The Wall Street bull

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Welcome back! Still trying to figure out the best way to use AI in your life? Here’s how top business leaders, like Meta’s Mark Zuckerberg and Microsoft’s Satya Nadella, leverage the tech

In today’s big story, we’re breaking down how to identify a meme stock

What’s on deck:

Markets: Retirement account balances are soaring, but retirees should tread carefully

Tech: Big Tech is stifling innovation at startups from the inside.  

Business: Chicken Soup for the Soul was a cultural phenomenon. So what happened?

But first, things are getting silly again.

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The big story

Meme mania

It’s April Fool’s, which might explain the joke the market is playing on us with the return of meme stocks.

Three years after GameStop upended things, meme stocks are back in fashion. 

There’s also been a new entrant to the meme-stock game. Reddit, which played a key role in the original meme-stock mania via r/WallStreetBets, has become a new fan favorite

But how does one find a meme stock? Interactive Brokers’ Steve Sosnick identified three main criteria, as compiled by Business Insider’s Matthew Fox. 

One thing you certainly don’t have to worry about is the fundamentals. If you believe a balance sheet should validate your investment decisions, meme stocks aren’t for you.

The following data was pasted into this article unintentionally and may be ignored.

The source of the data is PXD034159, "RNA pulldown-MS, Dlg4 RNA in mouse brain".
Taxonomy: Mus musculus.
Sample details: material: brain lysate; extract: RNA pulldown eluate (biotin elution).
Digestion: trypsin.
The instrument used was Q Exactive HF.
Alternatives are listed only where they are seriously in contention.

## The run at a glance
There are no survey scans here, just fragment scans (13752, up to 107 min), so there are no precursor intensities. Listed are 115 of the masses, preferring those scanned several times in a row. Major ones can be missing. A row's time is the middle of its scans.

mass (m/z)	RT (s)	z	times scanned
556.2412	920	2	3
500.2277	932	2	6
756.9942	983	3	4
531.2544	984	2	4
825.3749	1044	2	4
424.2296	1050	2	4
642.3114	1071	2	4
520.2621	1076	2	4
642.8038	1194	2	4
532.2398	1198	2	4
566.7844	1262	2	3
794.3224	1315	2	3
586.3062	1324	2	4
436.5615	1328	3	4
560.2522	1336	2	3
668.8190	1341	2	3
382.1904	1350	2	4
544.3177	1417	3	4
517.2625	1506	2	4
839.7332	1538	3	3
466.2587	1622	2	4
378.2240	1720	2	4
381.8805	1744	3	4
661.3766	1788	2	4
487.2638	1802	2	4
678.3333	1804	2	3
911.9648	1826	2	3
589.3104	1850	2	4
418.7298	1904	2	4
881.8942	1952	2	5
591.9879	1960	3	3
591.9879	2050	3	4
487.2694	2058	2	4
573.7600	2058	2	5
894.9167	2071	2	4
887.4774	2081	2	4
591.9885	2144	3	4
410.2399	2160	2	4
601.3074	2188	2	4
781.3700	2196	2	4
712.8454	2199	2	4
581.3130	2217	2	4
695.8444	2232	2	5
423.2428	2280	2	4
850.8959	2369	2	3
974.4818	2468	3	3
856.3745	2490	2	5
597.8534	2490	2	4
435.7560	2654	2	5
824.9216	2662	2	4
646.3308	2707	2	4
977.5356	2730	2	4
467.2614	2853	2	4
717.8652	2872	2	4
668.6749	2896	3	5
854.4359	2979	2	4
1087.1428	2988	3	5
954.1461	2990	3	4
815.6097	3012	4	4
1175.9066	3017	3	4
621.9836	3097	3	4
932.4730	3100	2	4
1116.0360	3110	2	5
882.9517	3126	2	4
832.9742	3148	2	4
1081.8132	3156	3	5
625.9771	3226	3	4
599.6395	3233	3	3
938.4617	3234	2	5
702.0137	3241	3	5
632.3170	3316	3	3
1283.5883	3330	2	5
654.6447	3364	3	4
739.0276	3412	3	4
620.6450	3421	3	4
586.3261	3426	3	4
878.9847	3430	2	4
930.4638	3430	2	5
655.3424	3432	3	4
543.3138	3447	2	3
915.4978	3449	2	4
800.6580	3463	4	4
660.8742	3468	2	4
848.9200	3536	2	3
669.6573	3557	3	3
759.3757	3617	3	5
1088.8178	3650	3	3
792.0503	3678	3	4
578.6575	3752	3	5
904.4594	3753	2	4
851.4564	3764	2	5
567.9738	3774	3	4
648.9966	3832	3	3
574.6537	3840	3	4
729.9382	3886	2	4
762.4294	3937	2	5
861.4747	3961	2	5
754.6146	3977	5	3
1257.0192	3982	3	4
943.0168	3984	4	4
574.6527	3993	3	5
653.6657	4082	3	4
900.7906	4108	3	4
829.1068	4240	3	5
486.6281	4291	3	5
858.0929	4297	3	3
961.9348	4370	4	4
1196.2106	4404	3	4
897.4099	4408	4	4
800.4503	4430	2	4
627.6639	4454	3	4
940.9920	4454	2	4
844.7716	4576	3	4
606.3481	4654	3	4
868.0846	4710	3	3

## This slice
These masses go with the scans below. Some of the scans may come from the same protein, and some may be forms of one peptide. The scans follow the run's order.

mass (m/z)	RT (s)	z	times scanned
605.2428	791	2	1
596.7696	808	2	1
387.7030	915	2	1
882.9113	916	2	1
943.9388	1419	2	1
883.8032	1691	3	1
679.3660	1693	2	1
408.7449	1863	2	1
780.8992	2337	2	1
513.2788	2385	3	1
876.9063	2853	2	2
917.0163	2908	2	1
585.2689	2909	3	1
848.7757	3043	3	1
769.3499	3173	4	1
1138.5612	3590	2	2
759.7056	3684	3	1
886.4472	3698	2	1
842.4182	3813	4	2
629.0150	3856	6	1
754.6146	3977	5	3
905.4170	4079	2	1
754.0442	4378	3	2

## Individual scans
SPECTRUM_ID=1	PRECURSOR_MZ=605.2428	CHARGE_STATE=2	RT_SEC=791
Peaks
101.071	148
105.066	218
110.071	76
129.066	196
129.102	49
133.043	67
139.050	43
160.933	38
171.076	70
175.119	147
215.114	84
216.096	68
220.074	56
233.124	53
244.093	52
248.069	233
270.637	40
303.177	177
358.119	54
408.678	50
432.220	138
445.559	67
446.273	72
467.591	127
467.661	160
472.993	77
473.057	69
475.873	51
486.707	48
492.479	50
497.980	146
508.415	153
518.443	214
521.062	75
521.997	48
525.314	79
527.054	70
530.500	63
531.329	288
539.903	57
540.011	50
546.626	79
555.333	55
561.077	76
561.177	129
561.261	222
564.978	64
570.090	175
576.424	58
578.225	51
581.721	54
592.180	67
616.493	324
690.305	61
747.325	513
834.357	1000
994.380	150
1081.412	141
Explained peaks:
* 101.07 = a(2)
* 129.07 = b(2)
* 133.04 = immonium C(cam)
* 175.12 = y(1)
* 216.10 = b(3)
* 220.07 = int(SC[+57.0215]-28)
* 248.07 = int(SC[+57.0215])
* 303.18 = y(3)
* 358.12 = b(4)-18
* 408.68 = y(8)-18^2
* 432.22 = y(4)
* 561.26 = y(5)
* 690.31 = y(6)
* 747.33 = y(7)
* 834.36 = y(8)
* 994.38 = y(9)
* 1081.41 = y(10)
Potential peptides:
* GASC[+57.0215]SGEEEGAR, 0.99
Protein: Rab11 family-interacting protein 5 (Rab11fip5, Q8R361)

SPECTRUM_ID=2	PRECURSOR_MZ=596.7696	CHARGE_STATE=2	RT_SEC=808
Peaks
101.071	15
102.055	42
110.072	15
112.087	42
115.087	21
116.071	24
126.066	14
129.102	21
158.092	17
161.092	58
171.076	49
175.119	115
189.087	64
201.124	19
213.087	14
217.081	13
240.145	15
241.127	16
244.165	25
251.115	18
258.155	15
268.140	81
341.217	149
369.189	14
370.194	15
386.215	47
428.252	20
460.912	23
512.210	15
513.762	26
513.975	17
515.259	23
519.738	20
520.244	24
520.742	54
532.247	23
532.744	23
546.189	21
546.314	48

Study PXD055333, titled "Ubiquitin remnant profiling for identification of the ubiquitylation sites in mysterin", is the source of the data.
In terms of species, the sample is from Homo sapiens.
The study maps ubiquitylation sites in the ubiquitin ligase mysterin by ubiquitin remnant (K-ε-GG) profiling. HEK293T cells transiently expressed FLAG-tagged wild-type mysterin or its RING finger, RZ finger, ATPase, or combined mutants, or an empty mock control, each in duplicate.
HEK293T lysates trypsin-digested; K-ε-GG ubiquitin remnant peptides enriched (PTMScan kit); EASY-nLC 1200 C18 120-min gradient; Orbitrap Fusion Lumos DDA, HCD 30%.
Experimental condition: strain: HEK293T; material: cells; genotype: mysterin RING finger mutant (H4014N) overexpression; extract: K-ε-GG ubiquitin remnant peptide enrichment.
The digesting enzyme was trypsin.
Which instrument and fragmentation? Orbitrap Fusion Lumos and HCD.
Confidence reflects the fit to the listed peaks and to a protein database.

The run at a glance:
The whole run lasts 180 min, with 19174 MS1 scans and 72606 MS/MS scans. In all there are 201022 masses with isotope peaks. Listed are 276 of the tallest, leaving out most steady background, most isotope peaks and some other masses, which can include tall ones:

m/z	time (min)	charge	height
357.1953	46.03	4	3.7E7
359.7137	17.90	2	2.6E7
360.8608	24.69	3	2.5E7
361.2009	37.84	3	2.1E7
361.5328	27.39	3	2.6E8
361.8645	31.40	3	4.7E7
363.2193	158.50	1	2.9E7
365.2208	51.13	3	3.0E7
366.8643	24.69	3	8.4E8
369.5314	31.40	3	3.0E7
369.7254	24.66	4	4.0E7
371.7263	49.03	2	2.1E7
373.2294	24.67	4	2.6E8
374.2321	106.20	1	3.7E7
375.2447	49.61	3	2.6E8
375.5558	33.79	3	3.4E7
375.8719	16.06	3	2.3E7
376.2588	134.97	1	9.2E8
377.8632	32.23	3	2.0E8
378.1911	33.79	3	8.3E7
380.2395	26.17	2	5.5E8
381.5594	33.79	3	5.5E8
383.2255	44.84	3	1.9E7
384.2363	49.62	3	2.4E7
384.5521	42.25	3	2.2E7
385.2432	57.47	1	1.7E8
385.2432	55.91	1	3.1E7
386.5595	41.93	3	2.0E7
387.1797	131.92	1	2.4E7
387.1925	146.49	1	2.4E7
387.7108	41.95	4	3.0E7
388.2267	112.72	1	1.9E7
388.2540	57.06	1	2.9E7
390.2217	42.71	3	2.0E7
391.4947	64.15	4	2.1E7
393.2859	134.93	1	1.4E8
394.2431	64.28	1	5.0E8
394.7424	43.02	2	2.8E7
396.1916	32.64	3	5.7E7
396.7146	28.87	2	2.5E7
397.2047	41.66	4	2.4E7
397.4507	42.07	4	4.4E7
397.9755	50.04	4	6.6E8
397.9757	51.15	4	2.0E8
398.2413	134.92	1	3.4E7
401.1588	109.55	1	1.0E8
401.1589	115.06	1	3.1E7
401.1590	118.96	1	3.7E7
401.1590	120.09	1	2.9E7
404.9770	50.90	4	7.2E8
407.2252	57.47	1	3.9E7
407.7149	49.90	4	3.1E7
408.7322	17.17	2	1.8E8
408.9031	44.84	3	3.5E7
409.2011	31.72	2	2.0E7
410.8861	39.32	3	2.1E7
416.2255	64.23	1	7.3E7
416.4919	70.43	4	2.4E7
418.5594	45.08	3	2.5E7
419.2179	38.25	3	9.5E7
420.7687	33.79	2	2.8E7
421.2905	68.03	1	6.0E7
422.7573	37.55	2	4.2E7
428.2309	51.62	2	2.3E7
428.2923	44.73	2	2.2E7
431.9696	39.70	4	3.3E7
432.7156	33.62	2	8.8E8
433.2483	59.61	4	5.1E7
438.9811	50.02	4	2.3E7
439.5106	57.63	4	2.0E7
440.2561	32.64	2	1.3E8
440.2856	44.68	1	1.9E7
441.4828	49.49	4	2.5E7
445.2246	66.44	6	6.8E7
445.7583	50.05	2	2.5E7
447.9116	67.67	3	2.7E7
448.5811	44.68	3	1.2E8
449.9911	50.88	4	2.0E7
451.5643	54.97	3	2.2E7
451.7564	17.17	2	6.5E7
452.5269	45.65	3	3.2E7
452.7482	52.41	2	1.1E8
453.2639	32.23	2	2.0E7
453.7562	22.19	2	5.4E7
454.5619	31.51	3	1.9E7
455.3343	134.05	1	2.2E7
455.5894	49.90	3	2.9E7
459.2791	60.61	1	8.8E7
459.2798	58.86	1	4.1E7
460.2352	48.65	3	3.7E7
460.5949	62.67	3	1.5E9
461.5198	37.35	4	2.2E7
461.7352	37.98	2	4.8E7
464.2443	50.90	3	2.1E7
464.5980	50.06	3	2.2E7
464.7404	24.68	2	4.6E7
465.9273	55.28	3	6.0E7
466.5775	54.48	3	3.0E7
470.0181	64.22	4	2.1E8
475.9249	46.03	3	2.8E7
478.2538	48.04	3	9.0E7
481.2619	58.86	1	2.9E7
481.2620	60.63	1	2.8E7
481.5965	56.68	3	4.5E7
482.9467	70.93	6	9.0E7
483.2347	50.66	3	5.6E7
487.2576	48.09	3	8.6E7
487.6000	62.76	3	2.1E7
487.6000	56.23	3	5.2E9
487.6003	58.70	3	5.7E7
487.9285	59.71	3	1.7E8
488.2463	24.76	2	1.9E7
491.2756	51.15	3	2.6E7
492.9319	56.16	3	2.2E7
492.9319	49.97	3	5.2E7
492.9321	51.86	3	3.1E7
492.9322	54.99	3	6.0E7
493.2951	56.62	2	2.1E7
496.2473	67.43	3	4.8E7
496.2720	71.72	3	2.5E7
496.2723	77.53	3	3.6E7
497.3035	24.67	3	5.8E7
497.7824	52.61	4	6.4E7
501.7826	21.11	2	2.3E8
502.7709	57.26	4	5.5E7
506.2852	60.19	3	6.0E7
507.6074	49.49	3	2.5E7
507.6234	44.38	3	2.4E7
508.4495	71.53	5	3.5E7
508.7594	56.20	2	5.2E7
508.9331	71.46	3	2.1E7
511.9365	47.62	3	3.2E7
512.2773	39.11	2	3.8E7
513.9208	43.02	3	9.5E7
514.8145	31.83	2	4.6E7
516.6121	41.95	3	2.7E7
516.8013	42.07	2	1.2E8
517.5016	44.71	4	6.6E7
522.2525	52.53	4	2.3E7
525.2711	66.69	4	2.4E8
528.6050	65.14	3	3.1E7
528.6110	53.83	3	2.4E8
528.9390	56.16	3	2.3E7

That type of “YOLO” investing is evident in another market that’s ripping: bitcoin.

The biggest bulls in the market have given up explaining use cases for the cryptocurrency. Bitcoin holders hodlers now just believe demand will continue to outstrip supply… despite not knowing what the demand for bitcoin is actually for. 

One new meme perfectly encapsulates the madness of the trend. 

Former President Donald Trump’s social media company, Trump Media and Technology Group, recently went public via a SPAC. With losses of $49 million compared to revenue of just $3.4 million, the company’s balance sheet isn’t the type investors traditionally get excited about. 

But in meme-stock land, balance sheets are for the birds. Add in the fact Trump has some of the most rabid supporters in the world, and you can see where this is going. 

Shares of Trump Media skyrocketed during its first few days of trading. Its market cap is now just shy of $8.4 billion. Even investing legend Bill Gross is getting in on the action.

(Trump Media doesn’t technically qualify as a meme stock under Sosnick’s criteria due to the amount of low short interest. But as BI’s Peter Kafka explains, there’s a technical reason for that.)  

Maintaining long-term support for a meme stock remains a tough nut to crack. The share price of AMC Entertainment, a retail trader favorite, has fallen below pre-meme stock levels. Bed Bath & Beyond, another meme stock, was liquidated last year. 

But it’s never really been about the long game for meme-stock traders. And with the S&P 500 ripping this year up more than 10%, traders will continue to feel emboldened to make big bets.

News brief

Your Monday headline catchup

A quick recap of the top news from over the weekend: